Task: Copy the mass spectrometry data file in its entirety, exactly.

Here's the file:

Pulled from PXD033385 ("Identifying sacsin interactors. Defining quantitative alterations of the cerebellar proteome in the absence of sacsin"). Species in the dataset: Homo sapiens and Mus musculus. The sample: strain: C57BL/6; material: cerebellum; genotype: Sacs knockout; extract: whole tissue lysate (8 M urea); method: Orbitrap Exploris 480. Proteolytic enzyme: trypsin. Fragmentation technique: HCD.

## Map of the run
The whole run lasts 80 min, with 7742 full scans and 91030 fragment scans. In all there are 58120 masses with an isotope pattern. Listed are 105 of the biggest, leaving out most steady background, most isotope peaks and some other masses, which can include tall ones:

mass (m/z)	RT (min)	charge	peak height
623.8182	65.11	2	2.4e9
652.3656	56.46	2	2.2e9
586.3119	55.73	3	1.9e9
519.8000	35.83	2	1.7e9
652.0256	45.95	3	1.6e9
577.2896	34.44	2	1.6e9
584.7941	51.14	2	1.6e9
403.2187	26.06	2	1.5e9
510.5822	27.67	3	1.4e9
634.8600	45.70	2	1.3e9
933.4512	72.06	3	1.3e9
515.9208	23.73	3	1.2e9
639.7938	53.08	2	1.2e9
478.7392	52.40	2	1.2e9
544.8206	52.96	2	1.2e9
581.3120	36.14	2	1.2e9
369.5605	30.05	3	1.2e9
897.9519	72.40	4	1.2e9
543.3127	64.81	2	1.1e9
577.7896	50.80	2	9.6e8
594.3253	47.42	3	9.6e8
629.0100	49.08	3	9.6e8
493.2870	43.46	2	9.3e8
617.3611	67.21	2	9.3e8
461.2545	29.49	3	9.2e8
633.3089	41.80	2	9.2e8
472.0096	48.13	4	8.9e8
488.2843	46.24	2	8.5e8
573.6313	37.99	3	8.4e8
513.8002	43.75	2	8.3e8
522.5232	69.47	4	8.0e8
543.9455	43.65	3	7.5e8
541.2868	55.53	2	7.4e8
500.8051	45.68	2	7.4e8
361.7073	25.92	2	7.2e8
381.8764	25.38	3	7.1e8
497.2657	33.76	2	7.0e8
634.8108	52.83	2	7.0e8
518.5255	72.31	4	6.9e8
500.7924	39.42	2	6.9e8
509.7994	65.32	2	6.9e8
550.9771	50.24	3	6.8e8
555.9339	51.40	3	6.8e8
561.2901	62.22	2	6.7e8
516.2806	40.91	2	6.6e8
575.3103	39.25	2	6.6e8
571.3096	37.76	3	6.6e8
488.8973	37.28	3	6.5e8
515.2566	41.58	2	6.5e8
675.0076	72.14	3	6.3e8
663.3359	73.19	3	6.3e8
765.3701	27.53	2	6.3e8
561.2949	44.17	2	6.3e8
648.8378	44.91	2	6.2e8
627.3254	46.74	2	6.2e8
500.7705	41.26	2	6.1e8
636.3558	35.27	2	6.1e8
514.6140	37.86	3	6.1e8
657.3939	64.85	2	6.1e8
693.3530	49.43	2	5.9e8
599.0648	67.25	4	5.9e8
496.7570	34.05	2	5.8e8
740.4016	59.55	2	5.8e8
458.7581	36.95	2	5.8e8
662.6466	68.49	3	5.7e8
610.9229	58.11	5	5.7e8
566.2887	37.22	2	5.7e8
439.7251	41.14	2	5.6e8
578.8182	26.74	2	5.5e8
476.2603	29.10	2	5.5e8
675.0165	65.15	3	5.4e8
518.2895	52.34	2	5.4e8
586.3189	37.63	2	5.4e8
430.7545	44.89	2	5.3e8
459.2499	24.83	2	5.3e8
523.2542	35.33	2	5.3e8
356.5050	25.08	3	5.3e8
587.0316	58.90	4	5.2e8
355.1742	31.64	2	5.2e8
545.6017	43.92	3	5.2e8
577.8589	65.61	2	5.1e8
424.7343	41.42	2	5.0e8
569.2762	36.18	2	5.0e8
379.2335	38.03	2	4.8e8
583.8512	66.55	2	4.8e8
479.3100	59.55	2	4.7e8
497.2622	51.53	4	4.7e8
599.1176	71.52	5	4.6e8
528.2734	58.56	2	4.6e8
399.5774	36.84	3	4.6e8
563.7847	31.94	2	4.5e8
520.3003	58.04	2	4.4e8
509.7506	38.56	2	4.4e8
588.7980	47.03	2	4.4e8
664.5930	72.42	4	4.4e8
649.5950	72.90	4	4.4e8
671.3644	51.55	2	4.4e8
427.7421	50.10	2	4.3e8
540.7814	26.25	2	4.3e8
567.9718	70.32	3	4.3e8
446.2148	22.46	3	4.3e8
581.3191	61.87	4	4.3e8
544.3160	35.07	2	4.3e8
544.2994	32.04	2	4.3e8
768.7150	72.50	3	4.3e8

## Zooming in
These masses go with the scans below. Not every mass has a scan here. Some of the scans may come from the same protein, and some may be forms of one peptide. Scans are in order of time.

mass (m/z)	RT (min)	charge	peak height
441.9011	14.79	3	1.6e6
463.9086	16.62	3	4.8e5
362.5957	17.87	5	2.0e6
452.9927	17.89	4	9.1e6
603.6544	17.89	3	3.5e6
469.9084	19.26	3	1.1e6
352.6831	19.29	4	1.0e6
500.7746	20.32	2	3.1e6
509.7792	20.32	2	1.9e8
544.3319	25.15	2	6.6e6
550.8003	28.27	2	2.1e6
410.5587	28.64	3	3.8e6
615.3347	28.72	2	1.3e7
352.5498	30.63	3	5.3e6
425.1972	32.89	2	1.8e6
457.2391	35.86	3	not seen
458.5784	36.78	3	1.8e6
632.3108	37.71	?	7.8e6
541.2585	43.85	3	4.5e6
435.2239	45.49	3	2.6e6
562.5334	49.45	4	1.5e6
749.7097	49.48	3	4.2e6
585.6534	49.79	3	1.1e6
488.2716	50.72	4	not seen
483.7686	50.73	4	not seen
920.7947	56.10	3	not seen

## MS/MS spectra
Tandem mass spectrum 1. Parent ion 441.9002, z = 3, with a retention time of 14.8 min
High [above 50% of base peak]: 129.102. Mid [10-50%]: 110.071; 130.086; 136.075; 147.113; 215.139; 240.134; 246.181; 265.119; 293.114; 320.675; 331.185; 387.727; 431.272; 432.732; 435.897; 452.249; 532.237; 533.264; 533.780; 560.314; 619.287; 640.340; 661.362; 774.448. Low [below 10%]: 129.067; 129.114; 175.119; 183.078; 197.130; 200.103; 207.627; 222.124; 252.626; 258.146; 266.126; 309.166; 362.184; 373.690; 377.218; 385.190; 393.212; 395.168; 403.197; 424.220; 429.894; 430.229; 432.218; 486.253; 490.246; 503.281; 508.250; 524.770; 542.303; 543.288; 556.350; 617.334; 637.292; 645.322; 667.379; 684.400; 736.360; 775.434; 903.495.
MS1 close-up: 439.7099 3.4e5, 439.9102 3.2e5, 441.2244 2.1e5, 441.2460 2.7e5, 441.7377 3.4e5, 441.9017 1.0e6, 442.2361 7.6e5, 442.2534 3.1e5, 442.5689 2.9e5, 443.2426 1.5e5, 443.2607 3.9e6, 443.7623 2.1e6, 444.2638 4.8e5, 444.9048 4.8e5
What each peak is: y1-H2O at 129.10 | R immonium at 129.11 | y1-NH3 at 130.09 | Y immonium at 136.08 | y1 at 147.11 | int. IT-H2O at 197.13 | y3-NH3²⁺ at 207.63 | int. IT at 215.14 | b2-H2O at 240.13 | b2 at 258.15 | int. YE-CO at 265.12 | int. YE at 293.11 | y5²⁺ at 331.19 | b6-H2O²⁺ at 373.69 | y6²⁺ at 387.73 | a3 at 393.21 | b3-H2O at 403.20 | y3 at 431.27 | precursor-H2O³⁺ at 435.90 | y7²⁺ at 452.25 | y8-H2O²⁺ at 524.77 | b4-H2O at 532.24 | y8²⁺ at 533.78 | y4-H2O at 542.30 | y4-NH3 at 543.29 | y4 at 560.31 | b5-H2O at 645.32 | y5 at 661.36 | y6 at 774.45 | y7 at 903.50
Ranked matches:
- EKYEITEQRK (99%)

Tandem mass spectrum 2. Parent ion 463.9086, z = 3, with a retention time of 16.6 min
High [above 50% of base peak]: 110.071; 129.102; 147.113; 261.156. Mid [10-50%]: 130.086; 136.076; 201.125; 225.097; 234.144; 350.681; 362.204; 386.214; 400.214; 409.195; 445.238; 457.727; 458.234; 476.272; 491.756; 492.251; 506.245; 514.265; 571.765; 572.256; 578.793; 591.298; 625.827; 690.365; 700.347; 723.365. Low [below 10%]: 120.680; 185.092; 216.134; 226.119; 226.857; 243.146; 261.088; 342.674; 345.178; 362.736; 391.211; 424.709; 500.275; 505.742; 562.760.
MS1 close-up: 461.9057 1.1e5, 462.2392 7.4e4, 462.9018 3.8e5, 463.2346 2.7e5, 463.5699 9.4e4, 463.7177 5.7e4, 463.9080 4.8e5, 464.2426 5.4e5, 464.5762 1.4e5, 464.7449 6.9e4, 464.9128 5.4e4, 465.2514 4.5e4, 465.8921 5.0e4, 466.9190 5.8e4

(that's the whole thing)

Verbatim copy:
Pulled from PXD033385 ("Identifying sacsin interactors. Defining quantitative alterations of the cerebellar proteome in the absence of sacsin"). Species in the dataset: Homo sapiens and Mus musculus. The sample: strain: C57BL/6; material: cerebellum; genotype: Sacs knockout; extract: whole tissue lysate (8 M urea); method: Orbitrap Exploris 480. Proteolytic enzyme: trypsin. Fragmentation technique: HCD.

## Map of the run
The whole run lasts 80 min, with 7742 full scans and 91030 fragment scans. In all there are 58120 masses with an isotope pattern. Listed are 105 of the biggest, leaving out most steady background, most isotope peaks and some other masses, which can include tall ones:

mass (m/z)	RT (min)	charge	peak height
623.8182	65.11	2	2.4e9
652.3656	56.46	2	2.2e9
586.3119	55.73	3	1.9e9
519.8000	35.83	2	1.7e9
652.0256	45.95	3	1.6e9
577.2896	34.44	2	1.6e9
584.7941	51.14	2	1.6e9
403.2187	26.06	2	1.5e9
510.5822	27.67	3	1.4e9
634.8600	45.70	2	1.3e9
933.4512	72.06	3	1.3e9
515.9208	23.73	3	1.2e9
639.7938	53.08	2	1.2e9
478.7392	52.40	2	1.2e9
544.8206	52.96	2	1.2e9
581.3120	36.14	2	1.2e9
369.5605	30.05	3	1.2e9
897.9519	72.40	4	1.2e9
543.3127	64.81	2	1.1e9
577.7896	50.80	2	9.6e8
594.3253	47.42	3	9.6e8
629.0100	49.08	3	9.6e8
493.2870	43.46	2	9.3e8
617.3611	67.21	2	9.3e8
461.2545	29.49	3	9.2e8
633.3089	41.80	2	9.2e8
472.0096	48.13	4	8.9e8
488.2843	46.24	2	8.5e8
573.6313	37.99	3	8.4e8
513.8002	43.75	2	8.3e8
522.5232	69.47	4	8.0e8
543.9455	43.65	3	7.5e8
541.2868	55.53	2	7.4e8
500.8051	45.68	2	7.4e8
361.7073	25.92	2	7.2e8
381.8764	25.38	3	7.1e8
497.2657	33.76	2	7.0e8
634.8108	52.83	2	7.0e8
518.5255	72.31	4	6.9e8
500.7924	39.42	2	6.9e8
509.7994	65.32	2	6.9e8
550.9771	50.24	3	6.8e8
555.9339	51.40	3	6.8e8
561.2901	62.22	2	6.7e8
516.2806	40.91	2	6.6e8
575.3103	39.25	2	6.6e8
571.3096	37.76	3	6.6e8
488.8973	37.28	3	6.5e8
515.2566	41.58	2	6.5e8
675.0076	72.14	3	6.3e8
663.3359	73.19	3	6.3e8
765.3701	27.53	2	6.3e8
561.2949	44.17	2	6.3e8
648.8378	44.91	2	6.2e8
627.3254	46.74	2	6.2e8
500.7705	41.26	2	6.1e8
636.3558	35.27	2	6.1e8
514.6140	37.86	3	6.1e8
657.3939	64.85	2	6.1e8
693.3530	49.43	2	5.9e8
599.0648	67.25	4	5.9e8
496.7570	34.05	2	5.8e8
740.4016	59.55	2	5.8e8
458.7581	36.95	2	5.8e8
662.6466	68.49	3	5.7e8
610.9229	58.11	5	5.7e8
566.2887	37.22	2	5.7e8
439.7251	41.14	2	5.6e8
578.8182	26.74	2	5.5e8
476.2603	29.10	2	5.5e8
675.0165	65.15	3	5.4e8
518.2895	52.34	2	5.4e8
586.3189	37.63	2	5.4e8
430.7545	44.89	2	5.3e8
459.2499	24.83	2	5.3e8
523.2542	35.33	2	5.3e8
356.5050	25.08	3	5.3e8
587.0316	58.90	4	5.2e8
355.1742	31.64	2	5.2e8
545.6017	43.92	3	5.2e8
577.8589	65.61	2	5.1e8
424.7343	41.42	2	5.0e8
569.2762	36.18	2	5.0e8
379.2335	38.03	2	4.8e8
583.8512	66.55	2	4.8e8
479.3100	59.55	2	4.7e8
497.2622	51.53	4	4.7e8
599.1176	71.52	5	4.6e8
528.2734	58.56	2	4.6e8
399.5774	36.84	3	4.6e8
563.7847	31.94	2	4.5e8
520.3003	58.04	2	4.4e8
509.7506	38.56	2	4.4e8
588.7980	47.03	2	4.4e8
664.5930	72.42	4	4.4e8
649.5950	72.90	4	4.4e8
671.3644	51.55	2	4.4e8
427.7421	50.10	2	4.3e8
540.7814	26.25	2	4.3e8
567.9718	70.32	3	4.3e8
446.2148	22.46	3	4.3e8
581.3191	61.87	4	4.3e8
544.3160	35.07	2	4.3e8
544.2994	32.04	2	4.3e8
768.7150	72.50	3	4.3e8

## Zooming in
These masses go with the scans below. Not every mass has a scan here. Some of the scans may come from the same protein, and some may be forms of one peptide. Scans are in order of time.

mass (m/z)	RT (min)	charge	peak height
441.9011	14.79	3	1.6e6
463.9086	16.62	3	4.8e5
362.5957	17.87	5	2.0e6
452.9927	17.89	4	9.1e6
603.6544	17.89	3	3.5e6
469.9084	19.26	3	1.1e6
352.6831	19.29	4	1.0e6
500.7746	20.32	2	3.1e6
509.7792	20.32	2	1.9e8
544.3319	25.15	2	6.6e6
550.8003	28.27	2	2.1e6
410.5587	28.64	3	3.8e6
615.3347	28.72	2	1.3e7
352.5498	30.63	3	5.3e6
425.1972	32.89	2	1.8e6
457.2391	35.86	3	not seen
458.5784	36.78	3	1.8e6
632.3108	37.71	?	7.8e6
541.2585	43.85	3	4.5e6
435.2239	45.49	3	2.6e6
562.5334	49.45	4	1.5e6
749.7097	49.48	3	4.2e6
585.6534	49.79	3	1.1e6
488.2716	50.72	4	not seen
483.7686	50.73	4	not seen
920.7947	56.10	3	not seen

## MS/MS spectra
Tandem mass spectrum 1. Parent ion 441.9002, z = 3, with a retention time of 14.8 min
High [above 50% of base peak]: 129.102. Mid [10-50%]: 110.071; 130.086; 136.075; 147.113; 215.139; 240.134; 246.181; 265.119; 293.114; 320.675; 331.185; 387.727; 431.272; 432.732; 435.897; 452.249; 532.237; 533.264; 533.780; 560.314; 619.287; 640.340; 661.362; 774.448. Low [below 10%]: 129.067; 129.114; 175.119; 183.078; 197.130; 200.103; 207.627; 222.124; 252.626; 258.146; 266.126; 309.166; 362.184; 373.690; 377.218; 385.190; 393.212; 395.168; 403.197; 424.220; 429.894; 430.229; 432.218; 486.253; 490.246; 503.281; 508.250; 524.770; 542.303; 543.288; 556.350; 617.334; 637.292; 645.322; 667.379; 684.400; 736.360; 775.434; 903.495.
MS1 close-up: 439.7099 3.4e5, 439.9102 3.2e5, 441.2244 2.1e5, 441.2460 2.7e5, 441.7377 3.4e5, 441.9017 1.0e6, 442.2361 7.6e5, 442.2534 3.1e5, 442.5689 2.9e5, 443.2426 1.5e5, 443.2607 3.9e6, 443.7623 2.1e6, 444.2638 4.8e5, 444.9048 4.8e5
What each peak is: y1-H2O at 129.10 | R immonium at 129.11 | y1-NH3 at 130.09 | Y immonium at 136.08 | y1 at 147.11 | int. IT-H2O at 197.13 | y3-NH3²⁺ at 207.63 | int. IT at 215.14 | b2-H2O at 240.13 | b2 at 258.15 | int. YE-CO at 265.12 | int. YE at 293.11 | y5²⁺ at 331.19 | b6-H2O²⁺ at 373.69 | y6²⁺ at 387.73 | a3 at 393.21 | b3-H2O at 403.20 | y3 at 431.27 | precursor-H2O³⁺ at 435.90 | y7²⁺ at 452.25 | y8-H2O²⁺ at 524.77 | b4-H2O at 532.24 | y8²⁺ at 533.78 | y4-H2O at 542.30 | y4-NH3 at 543.29 | y4 at 560.31 | b5-H2O at 645.32 | y5 at 661.36 | y6 at 774.45 | y7 at 903.50
Ranked matches:
- EKYEITEQRK (99%)

Tandem mass spectrum 2. Parent ion 463.9086, z = 3, with a retention time of 16.6 min
High [above 50% of base peak]: 110.071; 129.102; 147.113; 261.156. Mid [10-50%]: 130.086; 136.076; 201.125; 225.097; 234.144; 350.681; 362.204; 386.214; 400.214; 409.195; 445.238; 457.727; 458.234; 476.272; 491.756; 492.251; 506.245; 514.265; 571.765; 572.256; 578.793; 591.298; 625.827; 690.365; 700.347; 723.365. Low [below 10%]: 120.680; 185.092; 216.134; 226.119; 226.857; 243.146; 261.088; 342.674; 345.178; 362.736; 391.211; 424.709; 500.275; 505.742; 562.760.
MS1 close-up: 461.9057 1.1e5, 462.2392 7.4e4, 462.9018 3.8e5, 463.2346 2.7e5, 463.5699 9.4e4, 463.7177 5.7e4, 463.9080 4.8e5, 464.2426 5.4e5, 464.5762 1.4e5, 464.7449 6.9e4, 464.9128 5.4e4, 465.2514 4.5e4, 465.8921 5.0e4, 466.9190 5.8e4